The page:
En movimiento sobre Eje Central, Centro Historico - Ciudad de Mexico.Read More
Agotada. Calzada de Tlalpan, Ciudad de Mèxico.Read More
A not too unusual seen one evening in Iztapalapa, Mexico City.Read More
Family waiting for public transport one late evening somewhere in Coyoacan, Mexico City.Read More
Street labor in Mexico City.Read More
While observing a cleaning ritual in downtown, Mexico City.Read More
Young lady crossing Lazaro Cardenas in Historic Center, Mexico City - Mexico.Read More
This couple kissing on the street proves they have no shame --not that they should be-- over their expression of emotion towards each other. Yet as a a photographer capturing such moments I cannot help but sometimes wonder if the public nature of the act gives me any right to photograph it. The "guilt" loses its traction as I rest on why I took the image. As time runs along a single direction, this moment simply celebrates a solitary event in the human history shared between these two souls.
Seen on Eje Central Lazaro Cardenas, Centro Historico, Mexico City.Read More
Back in 2006 you could still run into photographers in some parts of Mexico City who made a living making images of folks in "touristy" areas. The ubiquity of digital sent most of them into early retirement.
Seen in Parque De Los Venados, Mexico City circa 2007. The quotes on the cardboard read: "I am afraid of losing my job and being broke "; I am afraid of not finding a partner and having no children"; "I am afraid that if my father dies I will have to face life alone."
Shamanismo en el Zocalo del D.F.Read More
While on one of my usual Saturday walks in downtown, Mexico City.Read More
I took a long stroll downtown last Saturday with nothing in particular in mind to photograph. Quite frankly, there was a lot more more aimless wondering than actual shooting, but it felt good to simply go with the flow and not burden myself with the obligation to come home with "the shot". I've discovered this allows me to be more aware of what is going on around me while ensuring I don't miss more meaningful moments.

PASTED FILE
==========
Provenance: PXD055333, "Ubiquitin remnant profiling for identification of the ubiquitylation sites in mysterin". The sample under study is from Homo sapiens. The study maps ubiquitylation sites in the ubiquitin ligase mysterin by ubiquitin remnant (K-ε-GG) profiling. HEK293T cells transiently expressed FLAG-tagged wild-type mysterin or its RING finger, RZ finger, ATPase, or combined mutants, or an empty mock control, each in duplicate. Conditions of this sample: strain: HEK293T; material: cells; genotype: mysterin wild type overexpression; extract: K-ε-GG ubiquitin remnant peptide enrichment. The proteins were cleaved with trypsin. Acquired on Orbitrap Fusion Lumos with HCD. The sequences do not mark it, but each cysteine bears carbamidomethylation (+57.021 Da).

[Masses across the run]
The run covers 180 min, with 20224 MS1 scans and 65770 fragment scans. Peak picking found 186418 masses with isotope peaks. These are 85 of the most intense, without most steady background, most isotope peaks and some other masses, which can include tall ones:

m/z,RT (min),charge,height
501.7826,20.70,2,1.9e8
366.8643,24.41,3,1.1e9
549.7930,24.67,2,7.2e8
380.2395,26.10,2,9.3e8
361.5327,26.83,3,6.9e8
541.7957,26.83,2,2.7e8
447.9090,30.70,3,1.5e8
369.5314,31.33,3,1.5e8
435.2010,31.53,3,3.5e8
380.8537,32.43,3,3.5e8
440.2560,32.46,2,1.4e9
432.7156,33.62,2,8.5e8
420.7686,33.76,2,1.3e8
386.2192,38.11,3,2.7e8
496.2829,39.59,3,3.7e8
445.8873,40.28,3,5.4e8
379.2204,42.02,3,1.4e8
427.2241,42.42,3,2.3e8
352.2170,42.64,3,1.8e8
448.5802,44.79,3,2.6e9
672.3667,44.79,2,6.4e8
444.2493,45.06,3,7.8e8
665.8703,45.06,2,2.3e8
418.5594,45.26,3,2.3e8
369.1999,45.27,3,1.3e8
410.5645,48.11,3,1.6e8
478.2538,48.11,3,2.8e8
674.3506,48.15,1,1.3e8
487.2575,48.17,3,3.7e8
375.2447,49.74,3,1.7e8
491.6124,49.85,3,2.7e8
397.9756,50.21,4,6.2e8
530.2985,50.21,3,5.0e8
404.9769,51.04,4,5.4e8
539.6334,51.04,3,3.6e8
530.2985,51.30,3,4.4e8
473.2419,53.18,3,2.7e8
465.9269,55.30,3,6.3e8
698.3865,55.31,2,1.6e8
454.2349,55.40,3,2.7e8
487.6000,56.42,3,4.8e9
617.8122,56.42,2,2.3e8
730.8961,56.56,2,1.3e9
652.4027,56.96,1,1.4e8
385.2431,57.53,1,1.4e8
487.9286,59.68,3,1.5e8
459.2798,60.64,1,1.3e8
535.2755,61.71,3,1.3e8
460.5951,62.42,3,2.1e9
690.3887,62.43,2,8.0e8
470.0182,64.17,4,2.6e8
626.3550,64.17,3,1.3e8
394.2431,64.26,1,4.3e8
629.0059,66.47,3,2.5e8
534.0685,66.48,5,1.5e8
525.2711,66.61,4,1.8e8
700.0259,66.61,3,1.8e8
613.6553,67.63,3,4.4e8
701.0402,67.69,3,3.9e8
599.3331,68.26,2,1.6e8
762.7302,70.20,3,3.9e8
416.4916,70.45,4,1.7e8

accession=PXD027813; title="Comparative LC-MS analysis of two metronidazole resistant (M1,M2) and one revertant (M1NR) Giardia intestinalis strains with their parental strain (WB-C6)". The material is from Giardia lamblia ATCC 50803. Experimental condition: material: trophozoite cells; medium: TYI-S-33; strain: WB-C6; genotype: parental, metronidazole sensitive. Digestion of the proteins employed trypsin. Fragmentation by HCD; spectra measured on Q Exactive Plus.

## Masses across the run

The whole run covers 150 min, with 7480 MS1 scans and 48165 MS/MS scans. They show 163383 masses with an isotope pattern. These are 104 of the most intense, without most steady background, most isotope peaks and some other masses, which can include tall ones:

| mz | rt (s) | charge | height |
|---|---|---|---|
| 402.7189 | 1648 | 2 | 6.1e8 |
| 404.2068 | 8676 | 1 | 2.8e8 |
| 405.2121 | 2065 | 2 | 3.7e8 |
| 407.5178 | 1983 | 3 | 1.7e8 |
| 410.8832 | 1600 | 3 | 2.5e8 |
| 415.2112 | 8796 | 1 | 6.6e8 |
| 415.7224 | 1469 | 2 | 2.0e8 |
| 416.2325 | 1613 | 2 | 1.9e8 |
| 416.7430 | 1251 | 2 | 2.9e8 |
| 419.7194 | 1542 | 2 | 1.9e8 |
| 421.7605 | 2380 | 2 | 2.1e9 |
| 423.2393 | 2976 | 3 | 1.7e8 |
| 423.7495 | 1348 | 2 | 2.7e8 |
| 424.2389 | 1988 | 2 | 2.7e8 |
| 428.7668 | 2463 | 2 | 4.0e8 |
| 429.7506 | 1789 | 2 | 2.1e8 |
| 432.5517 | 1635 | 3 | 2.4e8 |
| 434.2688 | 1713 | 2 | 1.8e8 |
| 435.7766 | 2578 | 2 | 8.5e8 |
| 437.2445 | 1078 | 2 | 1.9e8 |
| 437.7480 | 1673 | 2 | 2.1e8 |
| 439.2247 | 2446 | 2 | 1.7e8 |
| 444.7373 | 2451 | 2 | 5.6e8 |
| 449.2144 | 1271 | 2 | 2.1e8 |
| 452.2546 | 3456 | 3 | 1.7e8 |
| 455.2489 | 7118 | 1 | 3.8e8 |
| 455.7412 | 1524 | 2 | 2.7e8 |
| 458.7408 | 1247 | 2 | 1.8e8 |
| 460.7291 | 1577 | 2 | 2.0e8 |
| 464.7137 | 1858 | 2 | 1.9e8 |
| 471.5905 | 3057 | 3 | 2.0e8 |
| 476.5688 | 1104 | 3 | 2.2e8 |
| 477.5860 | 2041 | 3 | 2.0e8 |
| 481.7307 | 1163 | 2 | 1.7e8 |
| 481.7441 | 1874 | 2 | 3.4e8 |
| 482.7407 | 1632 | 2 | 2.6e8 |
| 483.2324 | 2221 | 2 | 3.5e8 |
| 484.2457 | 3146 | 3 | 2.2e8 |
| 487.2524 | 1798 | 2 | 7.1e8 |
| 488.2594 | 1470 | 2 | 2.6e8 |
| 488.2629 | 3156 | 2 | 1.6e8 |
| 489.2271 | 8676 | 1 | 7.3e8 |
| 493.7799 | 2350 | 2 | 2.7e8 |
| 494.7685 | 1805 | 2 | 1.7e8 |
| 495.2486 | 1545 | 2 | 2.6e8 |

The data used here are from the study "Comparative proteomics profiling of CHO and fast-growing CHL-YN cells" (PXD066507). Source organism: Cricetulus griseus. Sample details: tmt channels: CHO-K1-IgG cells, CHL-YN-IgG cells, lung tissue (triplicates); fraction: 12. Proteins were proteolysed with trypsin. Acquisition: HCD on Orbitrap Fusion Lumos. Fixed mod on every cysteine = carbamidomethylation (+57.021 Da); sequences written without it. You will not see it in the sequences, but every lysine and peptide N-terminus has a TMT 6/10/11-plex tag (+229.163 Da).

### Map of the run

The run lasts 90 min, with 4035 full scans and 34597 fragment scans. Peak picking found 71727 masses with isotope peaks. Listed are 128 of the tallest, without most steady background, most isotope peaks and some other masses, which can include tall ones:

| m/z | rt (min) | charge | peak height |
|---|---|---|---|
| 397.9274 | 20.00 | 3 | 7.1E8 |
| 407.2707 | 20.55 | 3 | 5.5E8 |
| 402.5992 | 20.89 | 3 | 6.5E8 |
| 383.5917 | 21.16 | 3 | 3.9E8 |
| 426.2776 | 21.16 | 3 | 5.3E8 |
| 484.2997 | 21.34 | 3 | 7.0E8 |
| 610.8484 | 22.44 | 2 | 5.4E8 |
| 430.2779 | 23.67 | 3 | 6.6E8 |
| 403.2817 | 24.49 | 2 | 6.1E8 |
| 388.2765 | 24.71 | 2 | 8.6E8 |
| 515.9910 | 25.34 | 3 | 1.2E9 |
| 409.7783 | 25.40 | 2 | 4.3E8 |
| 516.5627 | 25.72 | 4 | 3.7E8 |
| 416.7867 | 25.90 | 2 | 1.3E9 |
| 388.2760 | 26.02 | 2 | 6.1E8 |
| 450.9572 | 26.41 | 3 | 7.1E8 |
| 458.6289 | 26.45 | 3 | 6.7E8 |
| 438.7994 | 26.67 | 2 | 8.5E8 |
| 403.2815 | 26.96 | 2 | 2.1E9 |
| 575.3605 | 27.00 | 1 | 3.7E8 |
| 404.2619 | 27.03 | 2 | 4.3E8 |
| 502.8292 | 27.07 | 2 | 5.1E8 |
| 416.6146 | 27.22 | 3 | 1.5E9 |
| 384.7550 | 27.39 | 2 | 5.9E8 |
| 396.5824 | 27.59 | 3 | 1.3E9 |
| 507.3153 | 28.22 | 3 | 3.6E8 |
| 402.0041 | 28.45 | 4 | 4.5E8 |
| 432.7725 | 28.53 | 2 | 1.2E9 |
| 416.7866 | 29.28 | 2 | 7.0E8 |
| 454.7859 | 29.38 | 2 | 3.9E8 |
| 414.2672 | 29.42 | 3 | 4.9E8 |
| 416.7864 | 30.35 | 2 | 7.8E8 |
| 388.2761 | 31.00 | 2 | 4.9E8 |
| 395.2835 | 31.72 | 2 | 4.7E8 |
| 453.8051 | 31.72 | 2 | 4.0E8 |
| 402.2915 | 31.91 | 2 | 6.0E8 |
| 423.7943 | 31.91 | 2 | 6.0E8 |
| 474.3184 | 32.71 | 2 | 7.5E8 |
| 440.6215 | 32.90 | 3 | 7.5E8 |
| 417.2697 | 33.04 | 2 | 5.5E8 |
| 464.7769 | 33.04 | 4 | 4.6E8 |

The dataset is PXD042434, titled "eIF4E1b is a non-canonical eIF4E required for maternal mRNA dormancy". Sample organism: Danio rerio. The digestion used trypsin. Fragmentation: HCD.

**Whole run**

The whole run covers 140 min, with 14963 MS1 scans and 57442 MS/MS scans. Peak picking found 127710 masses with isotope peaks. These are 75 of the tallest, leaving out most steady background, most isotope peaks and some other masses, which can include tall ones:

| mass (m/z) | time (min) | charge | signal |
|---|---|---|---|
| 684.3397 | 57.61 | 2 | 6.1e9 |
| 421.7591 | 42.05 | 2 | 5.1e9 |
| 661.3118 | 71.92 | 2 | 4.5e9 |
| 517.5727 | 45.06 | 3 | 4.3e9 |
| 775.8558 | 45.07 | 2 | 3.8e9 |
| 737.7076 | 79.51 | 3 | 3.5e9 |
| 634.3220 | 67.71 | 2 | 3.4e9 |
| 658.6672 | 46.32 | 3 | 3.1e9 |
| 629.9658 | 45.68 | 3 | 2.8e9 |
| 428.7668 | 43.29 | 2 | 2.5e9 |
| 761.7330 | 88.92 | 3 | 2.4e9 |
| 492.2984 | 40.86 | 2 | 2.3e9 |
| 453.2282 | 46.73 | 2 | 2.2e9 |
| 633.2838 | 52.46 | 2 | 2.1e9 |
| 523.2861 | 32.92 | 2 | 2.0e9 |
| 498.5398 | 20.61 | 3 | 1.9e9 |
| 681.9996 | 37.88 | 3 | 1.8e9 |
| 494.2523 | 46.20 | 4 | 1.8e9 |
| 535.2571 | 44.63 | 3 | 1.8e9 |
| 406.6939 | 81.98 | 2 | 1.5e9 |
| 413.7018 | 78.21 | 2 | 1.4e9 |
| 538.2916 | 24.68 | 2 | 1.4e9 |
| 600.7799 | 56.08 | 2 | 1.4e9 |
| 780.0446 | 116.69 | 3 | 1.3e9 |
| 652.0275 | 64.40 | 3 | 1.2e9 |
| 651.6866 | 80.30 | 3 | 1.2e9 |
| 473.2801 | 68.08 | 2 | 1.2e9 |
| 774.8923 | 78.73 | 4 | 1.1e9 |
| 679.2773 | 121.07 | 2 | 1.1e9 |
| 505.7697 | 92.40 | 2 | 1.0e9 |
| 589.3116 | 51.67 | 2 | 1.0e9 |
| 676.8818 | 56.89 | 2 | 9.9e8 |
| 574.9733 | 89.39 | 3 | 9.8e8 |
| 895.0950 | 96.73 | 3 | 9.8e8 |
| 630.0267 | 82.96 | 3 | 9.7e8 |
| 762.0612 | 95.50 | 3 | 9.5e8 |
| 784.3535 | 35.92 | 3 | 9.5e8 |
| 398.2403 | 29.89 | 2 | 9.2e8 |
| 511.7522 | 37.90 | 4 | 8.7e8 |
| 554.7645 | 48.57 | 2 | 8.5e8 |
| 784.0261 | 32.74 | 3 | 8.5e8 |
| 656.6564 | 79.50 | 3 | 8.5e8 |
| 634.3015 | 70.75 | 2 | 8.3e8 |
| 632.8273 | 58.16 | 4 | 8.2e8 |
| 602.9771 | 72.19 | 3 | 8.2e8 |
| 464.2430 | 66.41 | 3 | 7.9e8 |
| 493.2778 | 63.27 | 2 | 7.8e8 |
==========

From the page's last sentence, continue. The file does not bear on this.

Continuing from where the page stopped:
Anyhow, I was walking from a leather shop when I noticed Hugo (on the left) with an instant Polaroid camera pointed across the street. This got me curious so I approached him and his friend Ignacio (to the right) asking what they were up to. Hugo enthusiastically explained that they were visiting from Monterrey to give a photography workshop the following day.
Further into the conversation both Hugo and Ignacio showed me their work on Instagram and Flickr --I was very impressed and inspired. Both are professional photographers with exceptional body of work. Hugo also operates a Lomography embassy store in Monterrey. You can see links to Hugo's work here and Ignacio's work here.
Here's an image from circa 2006 when I first delved into the use of an ultra wide lens (Sigma 10-20mm). Around 2013 I started to experiment more with other focal lengths: 24mm, 28mm, and 35mm. Yet 15mm is pretty much how my mind likes to see the world: wide and inclusive as to not lose context. It sort of reflects my obsession with drawing meaning about a fact or piece of information from the environment in which it is found. I had backed away from using the wide for fear it was becoming a gimmick and not allowing me to grow my vision. The aforementioned concern disappeared upon realizing that photographic vision is nothing less than how we perceive the world and how we choose to convey that which our mind's eye sees.
I ran into this guy while exiting the Nativitas Metro Station. He was getting off the VW and I just started taking photos of him while he was fixing his bag. He was OK with it. I waved goodbye and that was that.Read More